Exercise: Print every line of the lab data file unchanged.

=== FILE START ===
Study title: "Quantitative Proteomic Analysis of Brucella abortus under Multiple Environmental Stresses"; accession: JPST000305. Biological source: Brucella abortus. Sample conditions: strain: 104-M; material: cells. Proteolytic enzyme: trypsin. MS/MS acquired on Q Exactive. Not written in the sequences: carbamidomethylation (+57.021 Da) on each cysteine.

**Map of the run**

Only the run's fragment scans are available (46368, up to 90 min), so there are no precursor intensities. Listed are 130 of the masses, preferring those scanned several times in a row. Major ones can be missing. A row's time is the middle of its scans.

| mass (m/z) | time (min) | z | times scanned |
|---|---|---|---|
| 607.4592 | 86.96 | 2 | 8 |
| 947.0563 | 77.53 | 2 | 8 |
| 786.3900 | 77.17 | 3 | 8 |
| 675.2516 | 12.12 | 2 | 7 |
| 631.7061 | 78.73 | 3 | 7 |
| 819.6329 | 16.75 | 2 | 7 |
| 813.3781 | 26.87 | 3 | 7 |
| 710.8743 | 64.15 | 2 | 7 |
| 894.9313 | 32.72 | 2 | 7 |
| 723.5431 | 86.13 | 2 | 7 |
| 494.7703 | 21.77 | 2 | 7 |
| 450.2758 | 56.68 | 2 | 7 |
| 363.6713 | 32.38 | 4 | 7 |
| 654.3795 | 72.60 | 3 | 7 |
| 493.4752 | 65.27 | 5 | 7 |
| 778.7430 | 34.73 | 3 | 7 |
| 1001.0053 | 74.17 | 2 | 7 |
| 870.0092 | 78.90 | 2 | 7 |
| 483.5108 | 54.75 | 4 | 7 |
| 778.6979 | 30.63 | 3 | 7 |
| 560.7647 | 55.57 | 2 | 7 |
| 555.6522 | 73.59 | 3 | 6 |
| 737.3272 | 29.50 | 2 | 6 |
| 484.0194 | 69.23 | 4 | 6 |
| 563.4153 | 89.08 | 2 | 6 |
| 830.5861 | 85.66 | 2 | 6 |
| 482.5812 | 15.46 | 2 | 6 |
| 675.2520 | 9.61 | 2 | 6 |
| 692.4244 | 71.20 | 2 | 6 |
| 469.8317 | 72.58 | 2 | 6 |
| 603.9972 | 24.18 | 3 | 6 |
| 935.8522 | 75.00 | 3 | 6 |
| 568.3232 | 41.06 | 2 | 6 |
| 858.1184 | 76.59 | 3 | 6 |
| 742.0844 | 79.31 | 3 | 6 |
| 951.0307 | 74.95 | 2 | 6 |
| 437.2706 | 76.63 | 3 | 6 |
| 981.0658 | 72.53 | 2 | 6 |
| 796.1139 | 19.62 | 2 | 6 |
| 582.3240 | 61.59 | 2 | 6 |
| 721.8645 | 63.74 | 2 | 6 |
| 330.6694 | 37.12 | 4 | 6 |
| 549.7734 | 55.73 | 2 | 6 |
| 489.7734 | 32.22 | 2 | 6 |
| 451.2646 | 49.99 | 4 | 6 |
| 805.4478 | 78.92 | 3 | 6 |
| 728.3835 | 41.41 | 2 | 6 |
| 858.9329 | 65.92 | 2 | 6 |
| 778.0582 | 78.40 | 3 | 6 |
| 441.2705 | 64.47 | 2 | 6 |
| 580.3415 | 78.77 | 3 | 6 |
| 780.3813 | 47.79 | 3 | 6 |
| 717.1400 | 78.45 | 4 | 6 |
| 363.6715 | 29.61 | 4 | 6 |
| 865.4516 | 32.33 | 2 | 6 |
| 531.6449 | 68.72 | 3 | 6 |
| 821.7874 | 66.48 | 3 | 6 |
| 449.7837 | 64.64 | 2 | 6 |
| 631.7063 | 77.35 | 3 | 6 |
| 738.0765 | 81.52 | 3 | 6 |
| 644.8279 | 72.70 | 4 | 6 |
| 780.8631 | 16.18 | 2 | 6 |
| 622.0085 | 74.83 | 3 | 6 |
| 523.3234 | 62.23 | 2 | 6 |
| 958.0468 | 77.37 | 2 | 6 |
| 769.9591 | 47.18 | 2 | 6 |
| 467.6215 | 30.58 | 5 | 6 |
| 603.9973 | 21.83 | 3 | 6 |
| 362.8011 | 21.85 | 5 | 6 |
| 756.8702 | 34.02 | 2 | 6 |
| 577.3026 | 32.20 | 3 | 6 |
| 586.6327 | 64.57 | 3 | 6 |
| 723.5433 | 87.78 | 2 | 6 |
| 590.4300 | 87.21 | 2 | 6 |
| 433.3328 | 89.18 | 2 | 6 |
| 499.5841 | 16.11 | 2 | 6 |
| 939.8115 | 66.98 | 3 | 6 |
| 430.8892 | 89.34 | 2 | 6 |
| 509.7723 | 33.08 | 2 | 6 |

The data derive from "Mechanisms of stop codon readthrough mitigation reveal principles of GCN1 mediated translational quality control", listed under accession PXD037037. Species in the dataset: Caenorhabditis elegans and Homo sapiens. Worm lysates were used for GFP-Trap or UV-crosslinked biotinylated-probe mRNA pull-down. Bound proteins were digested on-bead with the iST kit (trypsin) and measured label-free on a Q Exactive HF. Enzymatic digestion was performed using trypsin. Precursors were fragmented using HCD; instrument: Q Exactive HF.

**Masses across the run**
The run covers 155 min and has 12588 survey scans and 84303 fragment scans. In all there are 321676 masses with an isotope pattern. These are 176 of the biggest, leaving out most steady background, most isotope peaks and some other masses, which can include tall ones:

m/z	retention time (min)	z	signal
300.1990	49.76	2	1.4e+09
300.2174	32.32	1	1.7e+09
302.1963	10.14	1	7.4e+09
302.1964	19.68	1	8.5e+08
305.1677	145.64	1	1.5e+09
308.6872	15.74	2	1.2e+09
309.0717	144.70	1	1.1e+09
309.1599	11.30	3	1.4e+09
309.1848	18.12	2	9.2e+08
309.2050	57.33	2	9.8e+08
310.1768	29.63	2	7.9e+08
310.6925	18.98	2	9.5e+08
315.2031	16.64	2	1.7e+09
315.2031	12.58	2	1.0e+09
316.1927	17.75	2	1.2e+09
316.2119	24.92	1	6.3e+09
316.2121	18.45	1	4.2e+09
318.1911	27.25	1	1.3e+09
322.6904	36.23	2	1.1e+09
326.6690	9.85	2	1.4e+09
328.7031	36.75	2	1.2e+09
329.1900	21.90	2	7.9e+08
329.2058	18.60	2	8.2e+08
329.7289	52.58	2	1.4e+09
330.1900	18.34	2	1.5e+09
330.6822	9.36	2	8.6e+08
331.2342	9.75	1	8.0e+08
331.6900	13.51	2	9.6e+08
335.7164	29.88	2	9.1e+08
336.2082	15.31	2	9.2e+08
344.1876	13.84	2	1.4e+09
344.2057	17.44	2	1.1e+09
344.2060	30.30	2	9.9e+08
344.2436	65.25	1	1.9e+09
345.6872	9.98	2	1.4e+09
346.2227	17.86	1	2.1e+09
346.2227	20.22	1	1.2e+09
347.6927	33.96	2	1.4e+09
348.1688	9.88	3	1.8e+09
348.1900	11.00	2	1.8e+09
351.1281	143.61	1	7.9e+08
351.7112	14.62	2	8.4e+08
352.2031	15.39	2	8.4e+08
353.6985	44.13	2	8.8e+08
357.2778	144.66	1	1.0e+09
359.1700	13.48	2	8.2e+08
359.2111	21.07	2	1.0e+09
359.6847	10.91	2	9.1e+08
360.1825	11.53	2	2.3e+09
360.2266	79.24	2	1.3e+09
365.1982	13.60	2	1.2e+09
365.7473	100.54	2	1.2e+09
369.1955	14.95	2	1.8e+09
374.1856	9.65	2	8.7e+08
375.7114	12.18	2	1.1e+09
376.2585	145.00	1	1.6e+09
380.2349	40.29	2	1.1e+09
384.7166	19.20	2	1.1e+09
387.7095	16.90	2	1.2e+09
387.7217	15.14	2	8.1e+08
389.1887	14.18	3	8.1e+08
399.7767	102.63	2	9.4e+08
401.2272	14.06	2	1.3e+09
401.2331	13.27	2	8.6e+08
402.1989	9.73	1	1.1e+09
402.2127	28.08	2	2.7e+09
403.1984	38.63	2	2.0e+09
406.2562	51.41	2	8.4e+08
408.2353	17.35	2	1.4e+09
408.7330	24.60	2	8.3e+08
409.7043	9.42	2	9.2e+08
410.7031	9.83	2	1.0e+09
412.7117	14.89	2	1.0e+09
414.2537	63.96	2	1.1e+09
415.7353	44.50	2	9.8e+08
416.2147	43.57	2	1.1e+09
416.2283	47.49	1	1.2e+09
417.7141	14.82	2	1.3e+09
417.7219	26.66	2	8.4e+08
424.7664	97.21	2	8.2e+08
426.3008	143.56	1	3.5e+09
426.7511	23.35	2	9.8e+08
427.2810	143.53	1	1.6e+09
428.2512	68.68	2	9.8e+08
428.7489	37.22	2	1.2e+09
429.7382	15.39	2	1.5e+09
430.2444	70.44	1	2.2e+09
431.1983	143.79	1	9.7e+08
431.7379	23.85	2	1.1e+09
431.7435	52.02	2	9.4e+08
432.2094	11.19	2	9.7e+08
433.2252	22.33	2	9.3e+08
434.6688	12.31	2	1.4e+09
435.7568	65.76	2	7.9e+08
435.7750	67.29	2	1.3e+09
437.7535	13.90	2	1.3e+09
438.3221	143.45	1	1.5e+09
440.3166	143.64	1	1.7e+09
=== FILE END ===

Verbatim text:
Study title: "Quantitative Proteomic Analysis of Brucella abortus under Multiple Environmental Stresses"; accession: JPST000305. Biological source: Brucella abortus. Sample conditions: strain: 104-M; material: cells. Proteolytic enzyme: trypsin. MS/MS acquired on Q Exactive. Not written in the sequences: carbamidomethylation (+57.021 Da) on each cysteine.

**Map of the run**

Only the run's fragment scans are available (46368, up to 90 min), so there are no precursor intensities. Listed are 130 of the masses, preferring those scanned several times in a row. Major ones can be missing. A row's time is the middle of its scans.

| mass (m/z) | time (min) | z | times scanned |
|---|---|---|---|
| 607.4592 | 86.96 | 2 | 8 |
| 947.0563 | 77.53 | 2 | 8 |
| 786.3900 | 77.17 | 3 | 8 |
| 675.2516 | 12.12 | 2 | 7 |
| 631.7061 | 78.73 | 3 | 7 |
| 819.6329 | 16.75 | 2 | 7 |
| 813.3781 | 26.87 | 3 | 7 |
| 710.8743 | 64.15 | 2 | 7 |
| 894.9313 | 32.72 | 2 | 7 |
| 723.5431 | 86.13 | 2 | 7 |
| 494.7703 | 21.77 | 2 | 7 |
| 450.2758 | 56.68 | 2 | 7 |
| 363.6713 | 32.38 | 4 | 7 |
| 654.3795 | 72.60 | 3 | 7 |
| 493.4752 | 65.27 | 5 | 7 |
| 778.7430 | 34.73 | 3 | 7 |
| 1001.0053 | 74.17 | 2 | 7 |
| 870.0092 | 78.90 | 2 | 7 |
| 483.5108 | 54.75 | 4 | 7 |
| 778.6979 | 30.63 | 3 | 7 |
| 560.7647 | 55.57 | 2 | 7 |
| 555.6522 | 73.59 | 3 | 6 |
| 737.3272 | 29.50 | 2 | 6 |
| 484.0194 | 69.23 | 4 | 6 |
| 563.4153 | 89.08 | 2 | 6 |
| 830.5861 | 85.66 | 2 | 6 |
| 482.5812 | 15.46 | 2 | 6 |
| 675.2520 | 9.61 | 2 | 6 |
| 692.4244 | 71.20 | 2 | 6 |
| 469.8317 | 72.58 | 2 | 6 |
| 603.9972 | 24.18 | 3 | 6 |
| 935.8522 | 75.00 | 3 | 6 |
| 568.3232 | 41.06 | 2 | 6 |
| 858.1184 | 76.59 | 3 | 6 |
| 742.0844 | 79.31 | 3 | 6 |
| 951.0307 | 74.95 | 2 | 6 |
| 437.2706 | 76.63 | 3 | 6 |
| 981.0658 | 72.53 | 2 | 6 |
| 796.1139 | 19.62 | 2 | 6 |
| 582.3240 | 61.59 | 2 | 6 |
| 721.8645 | 63.74 | 2 | 6 |
| 330.6694 | 37.12 | 4 | 6 |
| 549.7734 | 55.73 | 2 | 6 |
| 489.7734 | 32.22 | 2 | 6 |
| 451.2646 | 49.99 | 4 | 6 |
| 805.4478 | 78.92 | 3 | 6 |
| 728.3835 | 41.41 | 2 | 6 |
| 858.9329 | 65.92 | 2 | 6 |
| 778.0582 | 78.40 | 3 | 6 |
| 441.2705 | 64.47 | 2 | 6 |
| 580.3415 | 78.77 | 3 | 6 |
| 780.3813 | 47.79 | 3 | 6 |
| 717.1400 | 78.45 | 4 | 6 |
| 363.6715 | 29.61 | 4 | 6 |
| 865.4516 | 32.33 | 2 | 6 |
| 531.6449 | 68.72 | 3 | 6 |
| 821.7874 | 66.48 | 3 | 6 |
| 449.7837 | 64.64 | 2 | 6 |
| 631.7063 | 77.35 | 3 | 6 |
| 738.0765 | 81.52 | 3 | 6 |
| 644.8279 | 72.70 | 4 | 6 |
| 780.8631 | 16.18 | 2 | 6 |
| 622.0085 | 74.83 | 3 | 6 |
| 523.3234 | 62.23 | 2 | 6 |
| 958.0468 | 77.37 | 2 | 6 |
| 769.9591 | 47.18 | 2 | 6 |
| 467.6215 | 30.58 | 5 | 6 |
| 603.9973 | 21.83 | 3 | 6 |
| 362.8011 | 21.85 | 5 | 6 |
| 756.8702 | 34.02 | 2 | 6 |
| 577.3026 | 32.20 | 3 | 6 |
| 586.6327 | 64.57 | 3 | 6 |
| 723.5433 | 87.78 | 2 | 6 |
| 590.4300 | 87.21 | 2 | 6 |
| 433.3328 | 89.18 | 2 | 6 |
| 499.5841 | 16.11 | 2 | 6 |
| 939.8115 | 66.98 | 3 | 6 |
| 430.8892 | 89.34 | 2 | 6 |
| 509.7723 | 33.08 | 2 | 6 |

The data derive from "Mechanisms of stop codon readthrough mitigation reveal principles of GCN1 mediated translational quality control", listed under accession PXD037037. Species in the dataset: Caenorhabditis elegans and Homo sapiens. Worm lysates were used for GFP-Trap or UV-crosslinked biotinylated-probe mRNA pull-down. Bound proteins were digested on-bead with the iST kit (trypsin) and measured label-free on a Q Exactive HF. Enzymatic digestion was performed using trypsin. Precursors were fragmented using HCD; instrument: Q Exactive HF.

**Masses across the run**
The run covers 155 min and has 12588 survey scans and 84303 fragment scans. In all there are 321676 masses with an isotope pattern. These are 176 of the biggest, leaving out most steady background, most isotope peaks and some other masses, which can include tall ones:

m/z	retention time (min)	z	signal
300.1990	49.76	2	1.4e+09
300.2174	32.32	1	1.7e+09
302.1963	10.14	1	7.4e+09
302.1964	19.68	1	8.5e+08
305.1677	145.64	1	1.5e+09
308.6872	15.74	2	1.2e+09
309.0717	144.70	1	1.1e+09
309.1599	11.30	3	1.4e+09
309.1848	18.12	2	9.2e+08
309.2050	57.33	2	9.8e+08
310.1768	29.63	2	7.9e+08
310.6925	18.98	2	9.5e+08
315.2031	16.64	2	1.7e+09
315.2031	12.58	2	1.0e+09
316.1927	17.75	2	1.2e+09
316.2119	24.92	1	6.3e+09
316.2121	18.45	1	4.2e+09
318.1911	27.25	1	1.3e+09
322.6904	36.23	2	1.1e+09
326.6690	9.85	2	1.4e+09
328.7031	36.75	2	1.2e+09
329.1900	21.90	2	7.9e+08
329.2058	18.60	2	8.2e+08
329.7289	52.58	2	1.4e+09
330.1900	18.34	2	1.5e+09
330.6822	9.36	2	8.6e+08
331.2342	9.75	1	8.0e+08
331.6900	13.51	2	9.6e+08
335.7164	29.88	2	9.1e+08
336.2082	15.31	2	9.2e+08
344.1876	13.84	2	1.4e+09
344.2057	17.44	2	1.1e+09
344.2060	30.30	2	9.9e+08
344.2436	65.25	1	1.9e+09
345.6872	9.98	2	1.4e+09
346.2227	17.86	1	2.1e+09
346.2227	20.22	1	1.2e+09
347.6927	33.96	2	1.4e+09
348.1688	9.88	3	1.8e+09
348.1900	11.00	2	1.8e+09
351.1281	143.61	1	7.9e+08
351.7112	14.62	2	8.4e+08
352.2031	15.39	2	8.4e+08
353.6985	44.13	2	8.8e+08
357.2778	144.66	1	1.0e+09
359.1700	13.48	2	8.2e+08
359.2111	21.07	2	1.0e+09
359.6847	10.91	2	9.1e+08
360.1825	11.53	2	2.3e+09
360.2266	79.24	2	1.3e+09
365.1982	13.60	2	1.2e+09
365.7473	100.54	2	1.2e+09
369.1955	14.95	2	1.8e+09
374.1856	9.65	2	8.7e+08
375.7114	12.18	2	1.1e+09
376.2585	145.00	1	1.6e+09
380.2349	40.29	2	1.1e+09
384.7166	19.20	2	1.1e+09
387.7095	16.90	2	1.2e+09
387.7217	15.14	2	8.1e+08
389.1887	14.18	3	8.1e+08
399.7767	102.63	2	9.4e+08
401.2272	14.06	2	1.3e+09
401.2331	13.27	2	8.6e+08
402.1989	9.73	1	1.1e+09
402.2127	28.08	2	2.7e+09
403.1984	38.63	2	2.0e+09
406.2562	51.41	2	8.4e+08
408.2353	17.35	2	1.4e+09
408.7330	24.60	2	8.3e+08
409.7043	9.42	2	9.2e+08
410.7031	9.83	2	1.0e+09
412.7117	14.89	2	1.0e+09
414.2537	63.96	2	1.1e+09
415.7353	44.50	2	9.8e+08
416.2147	43.57	2	1.1e+09
416.2283	47.49	1	1.2e+09
417.7141	14.82	2	1.3e+09
417.7219	26.66	2	8.4e+08
424.7664	97.21	2	8.2e+08
426.3008	143.56	1	3.5e+09
426.7511	23.35	2	9.8e+08
427.2810	143.53	1	1.6e+09
428.2512	68.68	2	9.8e+08
428.7489	37.22	2	1.2e+09
429.7382	15.39	2	1.5e+09
430.2444	70.44	1	2.2e+09
431.1983	143.79	1	9.7e+08
431.7379	23.85	2	1.1e+09
431.7435	52.02	2	9.4e+08
432.2094	11.19	2	9.7e+08
433.2252	22.33	2	9.3e+08
434.6688	12.31	2	1.4e+09
435.7568	65.76	2	7.9e+08
435.7750	67.29	2	1.3e+09
437.7535	13.90	2	1.3e+09
438.3221	143.45	1	1.5e+09
440.3166	143.64	1	1.7e+09